Landlords: Do you Require Tenants to Name You as Additional Insured

Right, it’s just about liability. So should a landlord chose to skip property insurance (fire, vandelism, etc) for whatever reason, being an additional insured will provide them with the liability coverage for that property without having to take out their own policy.

Only to the extent that the tenant’s actions cause the damages though. If it’s the landlord’s negligence, being named an additional insured doesn’t help them.

Or was it unfixed? Surface dried out, but who knows what’s underneath? If mold starts growing you’re going to have a problem.

Concrete under carpet. Tenant runs a church from the property so he should be covered by more than just insurance.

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This seems to say otherwise:

“However, if there was litigation involving the property or its use and the “Additional Insured” was named in the suit for any reason, the policy provides liability protection for legal and defense costs for the “Additional Insured” and the insurance company issuing the coverage would have a ‘duty to defend’ any and all “Additional Insured parties” listed in the policy.”


I don’t think their duty to defend stops when their expenses exceed liability coverage. The funding for defense probably comes from a different purse. I’d guess that if they estimated in advance that the cost to defend would be so high, they might be more inclined to settle.

The policy limits are to cover your liability, not the cost of determining that liability. Legal costs are provided outside the policy limit.

I am not a landlord but I’ve done due diligence with future intention to be a landlord. You’re posts are astonishing to me that as a landlord you #1 rely on your condo insurance policy and don’t also self insure your own interests (condo associations are sketchy at best) and more to #2 you didn’t follow up after the flooding incident to check or verify any damages! You assume just because they are still living there that they will fix any water damage to the condo themselves?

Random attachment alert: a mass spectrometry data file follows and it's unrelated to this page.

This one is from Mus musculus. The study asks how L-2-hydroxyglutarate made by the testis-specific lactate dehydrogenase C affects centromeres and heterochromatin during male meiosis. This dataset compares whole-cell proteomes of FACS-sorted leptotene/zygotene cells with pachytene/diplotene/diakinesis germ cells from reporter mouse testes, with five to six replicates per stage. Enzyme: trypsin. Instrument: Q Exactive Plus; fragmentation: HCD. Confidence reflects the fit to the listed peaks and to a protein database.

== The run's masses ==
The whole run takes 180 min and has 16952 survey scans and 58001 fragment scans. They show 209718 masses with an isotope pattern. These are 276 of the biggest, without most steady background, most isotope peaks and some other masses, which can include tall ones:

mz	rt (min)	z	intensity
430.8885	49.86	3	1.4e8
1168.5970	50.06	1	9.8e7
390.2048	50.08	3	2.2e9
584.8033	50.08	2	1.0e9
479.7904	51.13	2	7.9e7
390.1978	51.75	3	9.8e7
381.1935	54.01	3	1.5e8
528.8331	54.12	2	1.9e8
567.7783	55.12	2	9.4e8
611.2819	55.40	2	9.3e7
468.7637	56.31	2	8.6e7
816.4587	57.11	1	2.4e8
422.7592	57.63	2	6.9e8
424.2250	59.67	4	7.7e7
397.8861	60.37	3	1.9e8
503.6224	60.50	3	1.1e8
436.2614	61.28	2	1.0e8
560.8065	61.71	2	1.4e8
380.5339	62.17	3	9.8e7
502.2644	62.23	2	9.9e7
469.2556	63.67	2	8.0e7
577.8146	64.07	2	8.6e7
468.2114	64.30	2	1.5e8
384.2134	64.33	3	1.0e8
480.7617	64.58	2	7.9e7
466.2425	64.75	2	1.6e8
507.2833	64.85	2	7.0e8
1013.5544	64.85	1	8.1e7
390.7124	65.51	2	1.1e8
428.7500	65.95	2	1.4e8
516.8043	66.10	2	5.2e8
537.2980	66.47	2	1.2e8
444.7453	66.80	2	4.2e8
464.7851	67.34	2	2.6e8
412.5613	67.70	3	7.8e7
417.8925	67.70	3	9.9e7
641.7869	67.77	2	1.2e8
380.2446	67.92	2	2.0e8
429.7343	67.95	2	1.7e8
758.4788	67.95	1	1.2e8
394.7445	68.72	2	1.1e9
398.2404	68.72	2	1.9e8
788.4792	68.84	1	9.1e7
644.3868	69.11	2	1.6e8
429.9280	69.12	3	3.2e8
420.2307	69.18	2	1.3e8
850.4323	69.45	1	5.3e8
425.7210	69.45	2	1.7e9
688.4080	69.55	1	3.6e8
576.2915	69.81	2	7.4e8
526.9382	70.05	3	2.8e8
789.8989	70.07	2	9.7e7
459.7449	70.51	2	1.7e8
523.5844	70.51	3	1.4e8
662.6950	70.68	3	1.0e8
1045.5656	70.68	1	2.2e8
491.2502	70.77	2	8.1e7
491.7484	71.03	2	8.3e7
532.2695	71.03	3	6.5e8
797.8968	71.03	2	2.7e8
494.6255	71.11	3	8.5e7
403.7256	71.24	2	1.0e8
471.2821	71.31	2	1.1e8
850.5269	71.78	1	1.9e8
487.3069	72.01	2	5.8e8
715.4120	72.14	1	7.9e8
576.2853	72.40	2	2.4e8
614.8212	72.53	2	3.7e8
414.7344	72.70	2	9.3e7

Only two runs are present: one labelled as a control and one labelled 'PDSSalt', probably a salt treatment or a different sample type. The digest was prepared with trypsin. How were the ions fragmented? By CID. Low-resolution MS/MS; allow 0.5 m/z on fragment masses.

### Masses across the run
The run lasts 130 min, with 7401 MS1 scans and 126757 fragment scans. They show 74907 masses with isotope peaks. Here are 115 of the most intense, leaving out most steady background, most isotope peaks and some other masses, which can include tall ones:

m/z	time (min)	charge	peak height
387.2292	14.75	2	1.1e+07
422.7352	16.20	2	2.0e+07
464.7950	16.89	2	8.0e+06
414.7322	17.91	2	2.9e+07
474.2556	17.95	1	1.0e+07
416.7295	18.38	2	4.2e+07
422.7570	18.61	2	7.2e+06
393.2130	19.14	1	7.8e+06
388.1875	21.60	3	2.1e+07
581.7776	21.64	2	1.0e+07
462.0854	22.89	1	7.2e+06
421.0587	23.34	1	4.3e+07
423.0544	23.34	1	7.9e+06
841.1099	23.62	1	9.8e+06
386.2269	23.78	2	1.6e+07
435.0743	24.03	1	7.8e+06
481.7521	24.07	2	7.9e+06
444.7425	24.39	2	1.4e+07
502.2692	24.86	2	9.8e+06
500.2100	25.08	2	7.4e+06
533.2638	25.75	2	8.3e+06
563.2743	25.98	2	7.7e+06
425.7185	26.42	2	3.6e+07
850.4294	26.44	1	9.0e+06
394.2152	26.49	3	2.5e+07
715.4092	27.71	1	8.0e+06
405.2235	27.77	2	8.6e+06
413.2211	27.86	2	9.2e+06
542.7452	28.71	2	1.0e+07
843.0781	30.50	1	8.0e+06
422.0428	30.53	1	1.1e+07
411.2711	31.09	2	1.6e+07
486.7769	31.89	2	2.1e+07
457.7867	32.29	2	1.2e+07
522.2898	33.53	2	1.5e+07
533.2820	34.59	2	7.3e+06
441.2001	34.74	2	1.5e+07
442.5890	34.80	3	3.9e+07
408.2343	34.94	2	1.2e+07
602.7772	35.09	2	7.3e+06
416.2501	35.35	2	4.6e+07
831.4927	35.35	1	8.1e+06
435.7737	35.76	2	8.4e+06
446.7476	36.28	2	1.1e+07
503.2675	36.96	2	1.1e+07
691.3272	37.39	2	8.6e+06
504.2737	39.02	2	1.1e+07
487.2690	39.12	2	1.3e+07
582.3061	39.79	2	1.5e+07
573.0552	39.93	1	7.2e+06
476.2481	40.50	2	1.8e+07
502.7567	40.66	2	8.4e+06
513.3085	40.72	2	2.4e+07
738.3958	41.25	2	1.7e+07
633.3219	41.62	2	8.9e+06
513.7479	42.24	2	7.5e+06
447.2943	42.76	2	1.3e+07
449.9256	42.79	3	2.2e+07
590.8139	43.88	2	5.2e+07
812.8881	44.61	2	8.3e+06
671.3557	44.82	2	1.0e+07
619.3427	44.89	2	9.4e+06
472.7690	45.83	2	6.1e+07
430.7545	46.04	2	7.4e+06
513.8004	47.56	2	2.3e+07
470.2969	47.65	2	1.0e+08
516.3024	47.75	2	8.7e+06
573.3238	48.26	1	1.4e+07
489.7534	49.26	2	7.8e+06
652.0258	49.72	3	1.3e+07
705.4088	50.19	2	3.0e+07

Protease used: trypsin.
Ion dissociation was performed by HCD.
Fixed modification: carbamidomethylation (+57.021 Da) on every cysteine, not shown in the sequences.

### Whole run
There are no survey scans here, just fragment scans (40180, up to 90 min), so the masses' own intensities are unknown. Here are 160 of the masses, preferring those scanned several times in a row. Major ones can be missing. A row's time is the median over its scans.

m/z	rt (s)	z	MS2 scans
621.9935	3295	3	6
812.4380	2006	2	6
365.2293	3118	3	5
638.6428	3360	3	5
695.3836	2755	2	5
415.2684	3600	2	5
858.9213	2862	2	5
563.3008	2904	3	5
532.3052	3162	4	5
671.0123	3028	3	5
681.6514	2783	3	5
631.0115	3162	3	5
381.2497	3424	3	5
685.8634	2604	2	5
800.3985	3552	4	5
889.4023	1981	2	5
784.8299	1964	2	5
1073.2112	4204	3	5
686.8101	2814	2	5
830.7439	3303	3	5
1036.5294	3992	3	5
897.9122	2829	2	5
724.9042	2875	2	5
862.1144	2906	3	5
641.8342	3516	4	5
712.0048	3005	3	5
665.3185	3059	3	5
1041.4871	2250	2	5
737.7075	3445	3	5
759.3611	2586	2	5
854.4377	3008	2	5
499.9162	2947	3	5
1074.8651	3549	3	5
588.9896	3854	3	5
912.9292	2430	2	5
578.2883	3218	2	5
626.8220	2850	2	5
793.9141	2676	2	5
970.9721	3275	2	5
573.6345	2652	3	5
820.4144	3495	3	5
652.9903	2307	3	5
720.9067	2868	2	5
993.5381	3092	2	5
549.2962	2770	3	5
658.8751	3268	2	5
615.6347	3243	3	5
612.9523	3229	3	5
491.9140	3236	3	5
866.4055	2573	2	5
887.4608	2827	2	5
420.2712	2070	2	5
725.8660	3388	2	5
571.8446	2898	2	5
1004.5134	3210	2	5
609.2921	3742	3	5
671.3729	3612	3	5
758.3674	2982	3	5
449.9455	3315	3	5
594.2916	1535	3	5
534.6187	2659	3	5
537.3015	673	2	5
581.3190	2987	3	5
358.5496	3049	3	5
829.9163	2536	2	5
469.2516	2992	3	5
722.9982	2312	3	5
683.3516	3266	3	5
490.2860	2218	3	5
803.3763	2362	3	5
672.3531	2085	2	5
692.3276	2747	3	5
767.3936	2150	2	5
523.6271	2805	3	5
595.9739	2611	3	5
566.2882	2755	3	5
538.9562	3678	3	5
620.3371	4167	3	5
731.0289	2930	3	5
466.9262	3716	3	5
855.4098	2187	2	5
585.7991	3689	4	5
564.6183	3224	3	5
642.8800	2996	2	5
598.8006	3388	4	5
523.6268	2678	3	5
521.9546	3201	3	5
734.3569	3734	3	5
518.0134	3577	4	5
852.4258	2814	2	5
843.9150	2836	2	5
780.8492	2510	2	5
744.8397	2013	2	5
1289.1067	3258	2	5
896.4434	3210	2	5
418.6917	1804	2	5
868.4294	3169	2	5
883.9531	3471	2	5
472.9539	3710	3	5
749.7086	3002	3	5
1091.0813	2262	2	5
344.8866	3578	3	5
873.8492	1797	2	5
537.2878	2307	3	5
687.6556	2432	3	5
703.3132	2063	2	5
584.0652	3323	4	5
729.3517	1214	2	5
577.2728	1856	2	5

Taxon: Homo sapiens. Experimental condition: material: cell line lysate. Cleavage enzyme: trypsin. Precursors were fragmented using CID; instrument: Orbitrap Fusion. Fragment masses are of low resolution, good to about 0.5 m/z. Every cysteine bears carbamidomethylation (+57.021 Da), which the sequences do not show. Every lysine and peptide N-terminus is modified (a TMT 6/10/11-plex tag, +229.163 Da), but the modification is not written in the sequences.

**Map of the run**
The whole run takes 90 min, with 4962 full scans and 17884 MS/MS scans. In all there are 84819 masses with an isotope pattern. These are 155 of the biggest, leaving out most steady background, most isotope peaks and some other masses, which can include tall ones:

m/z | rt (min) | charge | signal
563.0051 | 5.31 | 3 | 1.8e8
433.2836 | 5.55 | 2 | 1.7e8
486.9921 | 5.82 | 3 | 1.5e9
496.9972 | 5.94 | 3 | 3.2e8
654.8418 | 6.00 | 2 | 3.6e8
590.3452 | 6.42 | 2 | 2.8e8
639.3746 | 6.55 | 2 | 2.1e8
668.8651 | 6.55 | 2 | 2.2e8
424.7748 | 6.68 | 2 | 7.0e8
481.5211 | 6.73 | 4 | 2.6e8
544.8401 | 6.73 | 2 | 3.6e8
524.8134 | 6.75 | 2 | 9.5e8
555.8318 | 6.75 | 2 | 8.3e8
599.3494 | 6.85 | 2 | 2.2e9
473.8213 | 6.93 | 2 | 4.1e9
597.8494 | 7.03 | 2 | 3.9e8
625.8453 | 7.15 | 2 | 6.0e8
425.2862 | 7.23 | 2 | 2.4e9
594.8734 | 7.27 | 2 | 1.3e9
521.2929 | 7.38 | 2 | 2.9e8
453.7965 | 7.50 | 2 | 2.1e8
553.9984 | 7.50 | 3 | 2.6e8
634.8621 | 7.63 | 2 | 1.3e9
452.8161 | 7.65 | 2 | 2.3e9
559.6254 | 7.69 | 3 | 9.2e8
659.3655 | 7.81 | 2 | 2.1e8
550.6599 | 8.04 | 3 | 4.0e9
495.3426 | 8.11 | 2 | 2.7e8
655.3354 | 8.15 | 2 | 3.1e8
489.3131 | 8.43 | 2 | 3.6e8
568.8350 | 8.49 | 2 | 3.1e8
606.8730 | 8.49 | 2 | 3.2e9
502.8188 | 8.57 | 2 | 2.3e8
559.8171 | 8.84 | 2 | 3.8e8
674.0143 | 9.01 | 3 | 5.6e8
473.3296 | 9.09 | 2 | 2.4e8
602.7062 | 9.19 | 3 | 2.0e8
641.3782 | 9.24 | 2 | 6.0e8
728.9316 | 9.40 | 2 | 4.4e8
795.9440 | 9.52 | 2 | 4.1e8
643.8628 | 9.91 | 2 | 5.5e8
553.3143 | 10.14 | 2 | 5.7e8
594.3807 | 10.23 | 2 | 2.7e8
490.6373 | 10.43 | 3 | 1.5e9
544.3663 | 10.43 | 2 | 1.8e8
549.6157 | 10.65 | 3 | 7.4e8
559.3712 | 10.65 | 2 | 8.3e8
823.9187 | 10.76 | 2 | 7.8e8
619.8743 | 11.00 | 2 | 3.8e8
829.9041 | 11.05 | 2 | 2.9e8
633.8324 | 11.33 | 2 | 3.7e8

That’s a recipe for disaster and may have a big after-move-out cost, especially if they damage the place where upon early investigation you could have repaired or mitigated those damages earlier on.

This isn’t even a case where you weren’t aware of damages done, but there was a liability claim filed. Please, check the property out or at least hire a contractor or agent to do a walk through…


There’s something to be said about having a “F*** it, I’m getting paid and don’t give a s**t…” mentality as a landlord.

I wouldn’t do it, but a couple landlords I know/know of have been doing it for decades and seem to make out.

And when their property(ies) do get to the point where they need serious rehab, that’s when they sell them.

Wash, rinse, repeat.

It’s basically 4 concrete block walls and a concrete floor. How much damage could have been done to that? This happened over a year ago. Tenant pays on time so it must have been repaired good enough that he still uses it.

It looks like it depends on the language of the contract and possibly the state. Just found this. The standard language in 2004 for commercial liability additional insureds says that the insurance doesn’t cover the AI’s sole negligence, but would cover contributory negligence, as opposed to just vicarious liability. Before that it covered the AI’s sole negligence. It’s possible the rental insurance standard language is different.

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Yeah, it makes more sense after you explained it. Even if there’s a fire, there’s not much to burn. Not a typical residential, lots of wood/paper/combustible or porous building materials.